One more letter, this time from the U.S.A.
We might have mentioned that they sent a couple from Kinshasa to replace us. Elder and Sister Bybee from Provo, Utah. They are serving a “Public Relations” mission and are concerned about managing both missions. They are hoping a couple will soon be found to fill the vacancy we have left and they can then return to Kinshasa. We spent ten days with the Bybees: showing them around town; what was expected of them by the Elders; how to pay the bills; how to meet the needs of the branches, etc. We never received a lot of instruction or information from our mission president about what was expected of us, we just learned from the previous couple and did our best. Hopefully what we shared with the Bybees will not be to far afield..
We continued to feel of our Saviors “tender mercies’ to the very end and even on the way home felt him meeting our needs. The last few days all seemed to run together. We were able to fulfill one of Sister Wheatley’s dreams and take a tour of the “Africa Mercy Ship”(Sister Wheatley posted a little about the visit on her blog). The Africa Mercy ship is a huge ocean freighter converted into a hospital. It travels to underdeveloped nations in Western Africa. There is a crew of 400 volunteers who give freely of their service. They specialize in removing facial tumors, taking care of cleft pallets and re-constructing bones in the legs of children under the age of 16, and doing reconstructive surgery on women who have suffered extreme physical trauma during long and difficult childbirth. They must pay for their room and board or obtain sponsorship from individuals or corporations to pay their expenses. One man told us that among his sponsors were a couple of members of our Church. The ship was to be docked in Pointe Noire for at least six months.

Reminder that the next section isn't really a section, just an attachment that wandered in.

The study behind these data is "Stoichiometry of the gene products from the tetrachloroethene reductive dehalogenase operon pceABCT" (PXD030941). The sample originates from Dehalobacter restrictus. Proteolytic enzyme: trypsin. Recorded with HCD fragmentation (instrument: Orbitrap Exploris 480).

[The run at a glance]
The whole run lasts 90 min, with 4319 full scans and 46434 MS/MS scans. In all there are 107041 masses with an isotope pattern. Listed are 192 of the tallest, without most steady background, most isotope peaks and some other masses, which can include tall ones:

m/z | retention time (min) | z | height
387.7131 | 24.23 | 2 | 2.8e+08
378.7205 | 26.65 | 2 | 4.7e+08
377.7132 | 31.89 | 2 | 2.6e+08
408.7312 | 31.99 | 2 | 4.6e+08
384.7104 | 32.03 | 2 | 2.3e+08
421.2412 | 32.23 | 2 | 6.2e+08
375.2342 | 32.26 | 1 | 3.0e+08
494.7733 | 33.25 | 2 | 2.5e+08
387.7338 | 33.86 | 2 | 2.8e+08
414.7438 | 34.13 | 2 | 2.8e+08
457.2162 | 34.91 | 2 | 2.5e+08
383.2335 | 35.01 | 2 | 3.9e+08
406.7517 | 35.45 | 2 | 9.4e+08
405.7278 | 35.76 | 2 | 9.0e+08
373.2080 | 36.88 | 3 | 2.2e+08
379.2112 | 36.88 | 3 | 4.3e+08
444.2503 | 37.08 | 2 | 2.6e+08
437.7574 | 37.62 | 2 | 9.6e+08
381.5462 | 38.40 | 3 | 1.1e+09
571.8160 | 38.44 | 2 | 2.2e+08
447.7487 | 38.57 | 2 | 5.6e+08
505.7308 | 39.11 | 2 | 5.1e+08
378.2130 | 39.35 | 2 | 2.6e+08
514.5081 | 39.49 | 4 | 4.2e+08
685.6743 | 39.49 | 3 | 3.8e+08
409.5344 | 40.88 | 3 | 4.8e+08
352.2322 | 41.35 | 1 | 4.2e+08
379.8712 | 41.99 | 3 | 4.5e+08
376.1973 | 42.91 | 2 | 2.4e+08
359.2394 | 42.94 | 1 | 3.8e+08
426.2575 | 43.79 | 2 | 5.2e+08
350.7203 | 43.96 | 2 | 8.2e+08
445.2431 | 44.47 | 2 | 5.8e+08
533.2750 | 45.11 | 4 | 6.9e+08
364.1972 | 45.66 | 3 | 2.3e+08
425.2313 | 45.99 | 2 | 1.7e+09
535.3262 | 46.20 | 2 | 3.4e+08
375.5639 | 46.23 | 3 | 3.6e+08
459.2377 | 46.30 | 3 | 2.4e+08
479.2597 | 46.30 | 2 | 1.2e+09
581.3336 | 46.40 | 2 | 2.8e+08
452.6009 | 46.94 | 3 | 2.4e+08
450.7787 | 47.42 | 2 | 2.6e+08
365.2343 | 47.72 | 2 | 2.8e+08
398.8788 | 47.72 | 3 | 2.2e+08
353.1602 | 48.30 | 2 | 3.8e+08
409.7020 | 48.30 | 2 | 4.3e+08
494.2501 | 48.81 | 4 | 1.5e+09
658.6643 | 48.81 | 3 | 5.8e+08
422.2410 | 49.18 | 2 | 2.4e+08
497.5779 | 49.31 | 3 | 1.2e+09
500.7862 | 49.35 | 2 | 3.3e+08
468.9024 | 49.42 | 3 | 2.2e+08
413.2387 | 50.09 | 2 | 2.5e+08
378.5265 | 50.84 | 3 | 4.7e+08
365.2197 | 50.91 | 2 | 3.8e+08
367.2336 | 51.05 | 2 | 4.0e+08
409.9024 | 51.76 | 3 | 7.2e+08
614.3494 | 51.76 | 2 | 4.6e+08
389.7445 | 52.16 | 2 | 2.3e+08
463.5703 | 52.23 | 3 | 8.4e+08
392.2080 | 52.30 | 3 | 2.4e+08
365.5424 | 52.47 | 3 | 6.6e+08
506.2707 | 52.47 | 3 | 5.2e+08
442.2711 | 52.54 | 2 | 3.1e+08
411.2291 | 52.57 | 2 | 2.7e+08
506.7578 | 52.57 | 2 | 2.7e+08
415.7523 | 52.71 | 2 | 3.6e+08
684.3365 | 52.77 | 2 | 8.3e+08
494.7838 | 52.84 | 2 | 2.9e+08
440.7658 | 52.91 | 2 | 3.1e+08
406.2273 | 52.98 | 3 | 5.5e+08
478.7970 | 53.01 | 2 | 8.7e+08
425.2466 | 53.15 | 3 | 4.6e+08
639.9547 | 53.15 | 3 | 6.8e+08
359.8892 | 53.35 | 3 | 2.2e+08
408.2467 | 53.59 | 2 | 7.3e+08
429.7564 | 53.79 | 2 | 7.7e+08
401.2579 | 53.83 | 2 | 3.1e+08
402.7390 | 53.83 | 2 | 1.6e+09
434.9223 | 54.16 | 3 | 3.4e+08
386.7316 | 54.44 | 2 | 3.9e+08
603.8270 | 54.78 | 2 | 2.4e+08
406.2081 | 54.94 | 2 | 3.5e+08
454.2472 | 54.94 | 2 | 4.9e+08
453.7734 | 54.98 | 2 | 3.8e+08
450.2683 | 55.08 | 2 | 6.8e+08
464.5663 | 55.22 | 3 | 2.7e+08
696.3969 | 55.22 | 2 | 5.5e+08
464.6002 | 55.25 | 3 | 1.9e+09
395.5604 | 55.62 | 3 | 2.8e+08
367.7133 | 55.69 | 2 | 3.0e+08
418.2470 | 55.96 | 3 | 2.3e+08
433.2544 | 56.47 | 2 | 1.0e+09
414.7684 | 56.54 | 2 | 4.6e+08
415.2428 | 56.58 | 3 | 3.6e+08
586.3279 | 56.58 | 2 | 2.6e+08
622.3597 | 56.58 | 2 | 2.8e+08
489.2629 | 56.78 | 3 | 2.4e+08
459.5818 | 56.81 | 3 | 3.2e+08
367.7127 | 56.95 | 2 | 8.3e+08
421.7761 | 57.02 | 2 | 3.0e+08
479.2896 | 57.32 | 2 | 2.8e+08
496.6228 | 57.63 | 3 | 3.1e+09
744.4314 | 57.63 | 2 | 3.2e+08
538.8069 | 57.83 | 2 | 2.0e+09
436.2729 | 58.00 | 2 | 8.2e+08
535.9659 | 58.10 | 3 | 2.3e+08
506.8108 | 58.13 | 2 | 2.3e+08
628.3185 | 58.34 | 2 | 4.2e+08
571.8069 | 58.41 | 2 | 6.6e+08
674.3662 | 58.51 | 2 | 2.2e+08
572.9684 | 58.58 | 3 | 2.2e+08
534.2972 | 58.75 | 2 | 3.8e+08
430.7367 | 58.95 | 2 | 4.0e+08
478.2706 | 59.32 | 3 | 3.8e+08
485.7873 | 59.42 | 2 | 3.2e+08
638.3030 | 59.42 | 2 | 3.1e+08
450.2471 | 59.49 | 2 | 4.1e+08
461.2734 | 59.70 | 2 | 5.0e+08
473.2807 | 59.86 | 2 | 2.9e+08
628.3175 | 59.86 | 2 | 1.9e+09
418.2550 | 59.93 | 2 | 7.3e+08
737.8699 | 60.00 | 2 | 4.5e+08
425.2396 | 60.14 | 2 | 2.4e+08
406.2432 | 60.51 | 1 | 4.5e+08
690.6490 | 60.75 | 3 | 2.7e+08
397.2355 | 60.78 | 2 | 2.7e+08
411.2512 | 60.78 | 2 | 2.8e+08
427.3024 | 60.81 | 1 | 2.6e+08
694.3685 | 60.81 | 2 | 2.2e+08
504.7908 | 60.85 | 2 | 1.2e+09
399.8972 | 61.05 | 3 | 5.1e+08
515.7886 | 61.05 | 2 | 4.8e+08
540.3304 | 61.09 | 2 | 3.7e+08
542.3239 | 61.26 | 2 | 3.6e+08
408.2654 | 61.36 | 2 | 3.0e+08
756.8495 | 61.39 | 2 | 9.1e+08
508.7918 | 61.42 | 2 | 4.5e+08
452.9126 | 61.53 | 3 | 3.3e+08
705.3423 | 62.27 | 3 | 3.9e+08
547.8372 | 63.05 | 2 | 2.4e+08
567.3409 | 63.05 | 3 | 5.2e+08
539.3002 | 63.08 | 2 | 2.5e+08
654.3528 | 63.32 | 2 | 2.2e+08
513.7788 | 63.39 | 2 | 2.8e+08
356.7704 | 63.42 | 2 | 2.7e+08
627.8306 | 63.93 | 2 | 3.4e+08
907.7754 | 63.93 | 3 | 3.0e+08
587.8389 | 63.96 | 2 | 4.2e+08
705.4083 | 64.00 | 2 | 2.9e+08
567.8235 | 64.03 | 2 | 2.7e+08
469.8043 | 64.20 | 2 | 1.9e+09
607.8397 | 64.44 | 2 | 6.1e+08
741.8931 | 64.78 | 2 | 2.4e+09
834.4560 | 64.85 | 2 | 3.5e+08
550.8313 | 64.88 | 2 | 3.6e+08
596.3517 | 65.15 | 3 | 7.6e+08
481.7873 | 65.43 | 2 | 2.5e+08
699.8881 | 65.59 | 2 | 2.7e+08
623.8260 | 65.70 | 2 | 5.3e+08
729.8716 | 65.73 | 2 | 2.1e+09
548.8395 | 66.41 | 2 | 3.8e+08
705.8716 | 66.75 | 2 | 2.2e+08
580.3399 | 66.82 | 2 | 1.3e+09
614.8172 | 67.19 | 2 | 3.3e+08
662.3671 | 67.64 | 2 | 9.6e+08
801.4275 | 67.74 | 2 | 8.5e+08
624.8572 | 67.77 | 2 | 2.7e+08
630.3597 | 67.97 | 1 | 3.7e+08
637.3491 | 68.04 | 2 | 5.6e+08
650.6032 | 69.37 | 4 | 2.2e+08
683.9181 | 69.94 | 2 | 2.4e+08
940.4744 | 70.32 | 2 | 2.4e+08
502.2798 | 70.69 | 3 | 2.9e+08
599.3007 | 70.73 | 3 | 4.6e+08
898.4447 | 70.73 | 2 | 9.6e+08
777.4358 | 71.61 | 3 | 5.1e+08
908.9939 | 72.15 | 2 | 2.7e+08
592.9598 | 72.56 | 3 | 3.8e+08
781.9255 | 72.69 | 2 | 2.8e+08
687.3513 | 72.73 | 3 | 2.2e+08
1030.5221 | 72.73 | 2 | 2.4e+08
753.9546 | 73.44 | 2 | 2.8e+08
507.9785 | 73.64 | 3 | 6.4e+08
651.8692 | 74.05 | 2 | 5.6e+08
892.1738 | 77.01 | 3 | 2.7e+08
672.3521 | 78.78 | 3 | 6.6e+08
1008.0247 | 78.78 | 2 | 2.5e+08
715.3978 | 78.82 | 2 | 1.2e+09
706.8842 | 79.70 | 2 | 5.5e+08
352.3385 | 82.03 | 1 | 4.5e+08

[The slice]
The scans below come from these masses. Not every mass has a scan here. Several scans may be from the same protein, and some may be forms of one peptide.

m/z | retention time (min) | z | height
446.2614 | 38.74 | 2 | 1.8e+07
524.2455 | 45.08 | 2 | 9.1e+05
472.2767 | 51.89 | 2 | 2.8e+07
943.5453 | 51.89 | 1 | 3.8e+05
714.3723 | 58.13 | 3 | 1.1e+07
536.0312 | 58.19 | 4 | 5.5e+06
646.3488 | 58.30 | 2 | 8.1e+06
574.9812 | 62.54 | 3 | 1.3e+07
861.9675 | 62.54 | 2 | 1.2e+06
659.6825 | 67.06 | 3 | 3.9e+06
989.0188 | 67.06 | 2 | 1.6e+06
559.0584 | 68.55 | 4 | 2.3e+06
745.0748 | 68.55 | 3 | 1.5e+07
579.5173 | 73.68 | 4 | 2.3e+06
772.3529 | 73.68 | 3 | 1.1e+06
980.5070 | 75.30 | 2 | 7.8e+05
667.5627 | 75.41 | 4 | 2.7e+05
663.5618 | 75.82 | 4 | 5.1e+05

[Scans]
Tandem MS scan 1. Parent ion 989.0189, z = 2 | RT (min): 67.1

Sunday found us bearing our testimonies in two of the branches. The members were very kind to us and showered us with gifts, such as brightly colored dresses for Sister Wheatley, a bright red ‘pajama’ set for Elder Wheatley, and and several pieces of African fabric to bring home. A youth choir in the Mpaka Branch had us stay after Church so they could sing to us. We got very teary eyed listening to them reailzing it was to the last time.
Monday finally arrived. While Sister Wheatley finished packing, Elder Wheatley took Elder and Sister Bybee on one last tour of the city. Elder Bybee still didn’t have a valid driver’s license but felt he would never understand the town unless he was behind the wheel. We had tried to get him a license - and so far had been waiting for 10 days for the paperwork to be finished at the government office. Sure enough a policeman waived us over. I wondered how we would get out of this one if he wanted to see Elder Bybee's license. I was riding shotgun and he came to my window. I told him I was a missionary and didn’t speak French. He was amused and Elder Bybee, who speaks French but didn’t admit it, said he asked if I had to use an interpreter to give sermons. Anyway he laughed and waved us on.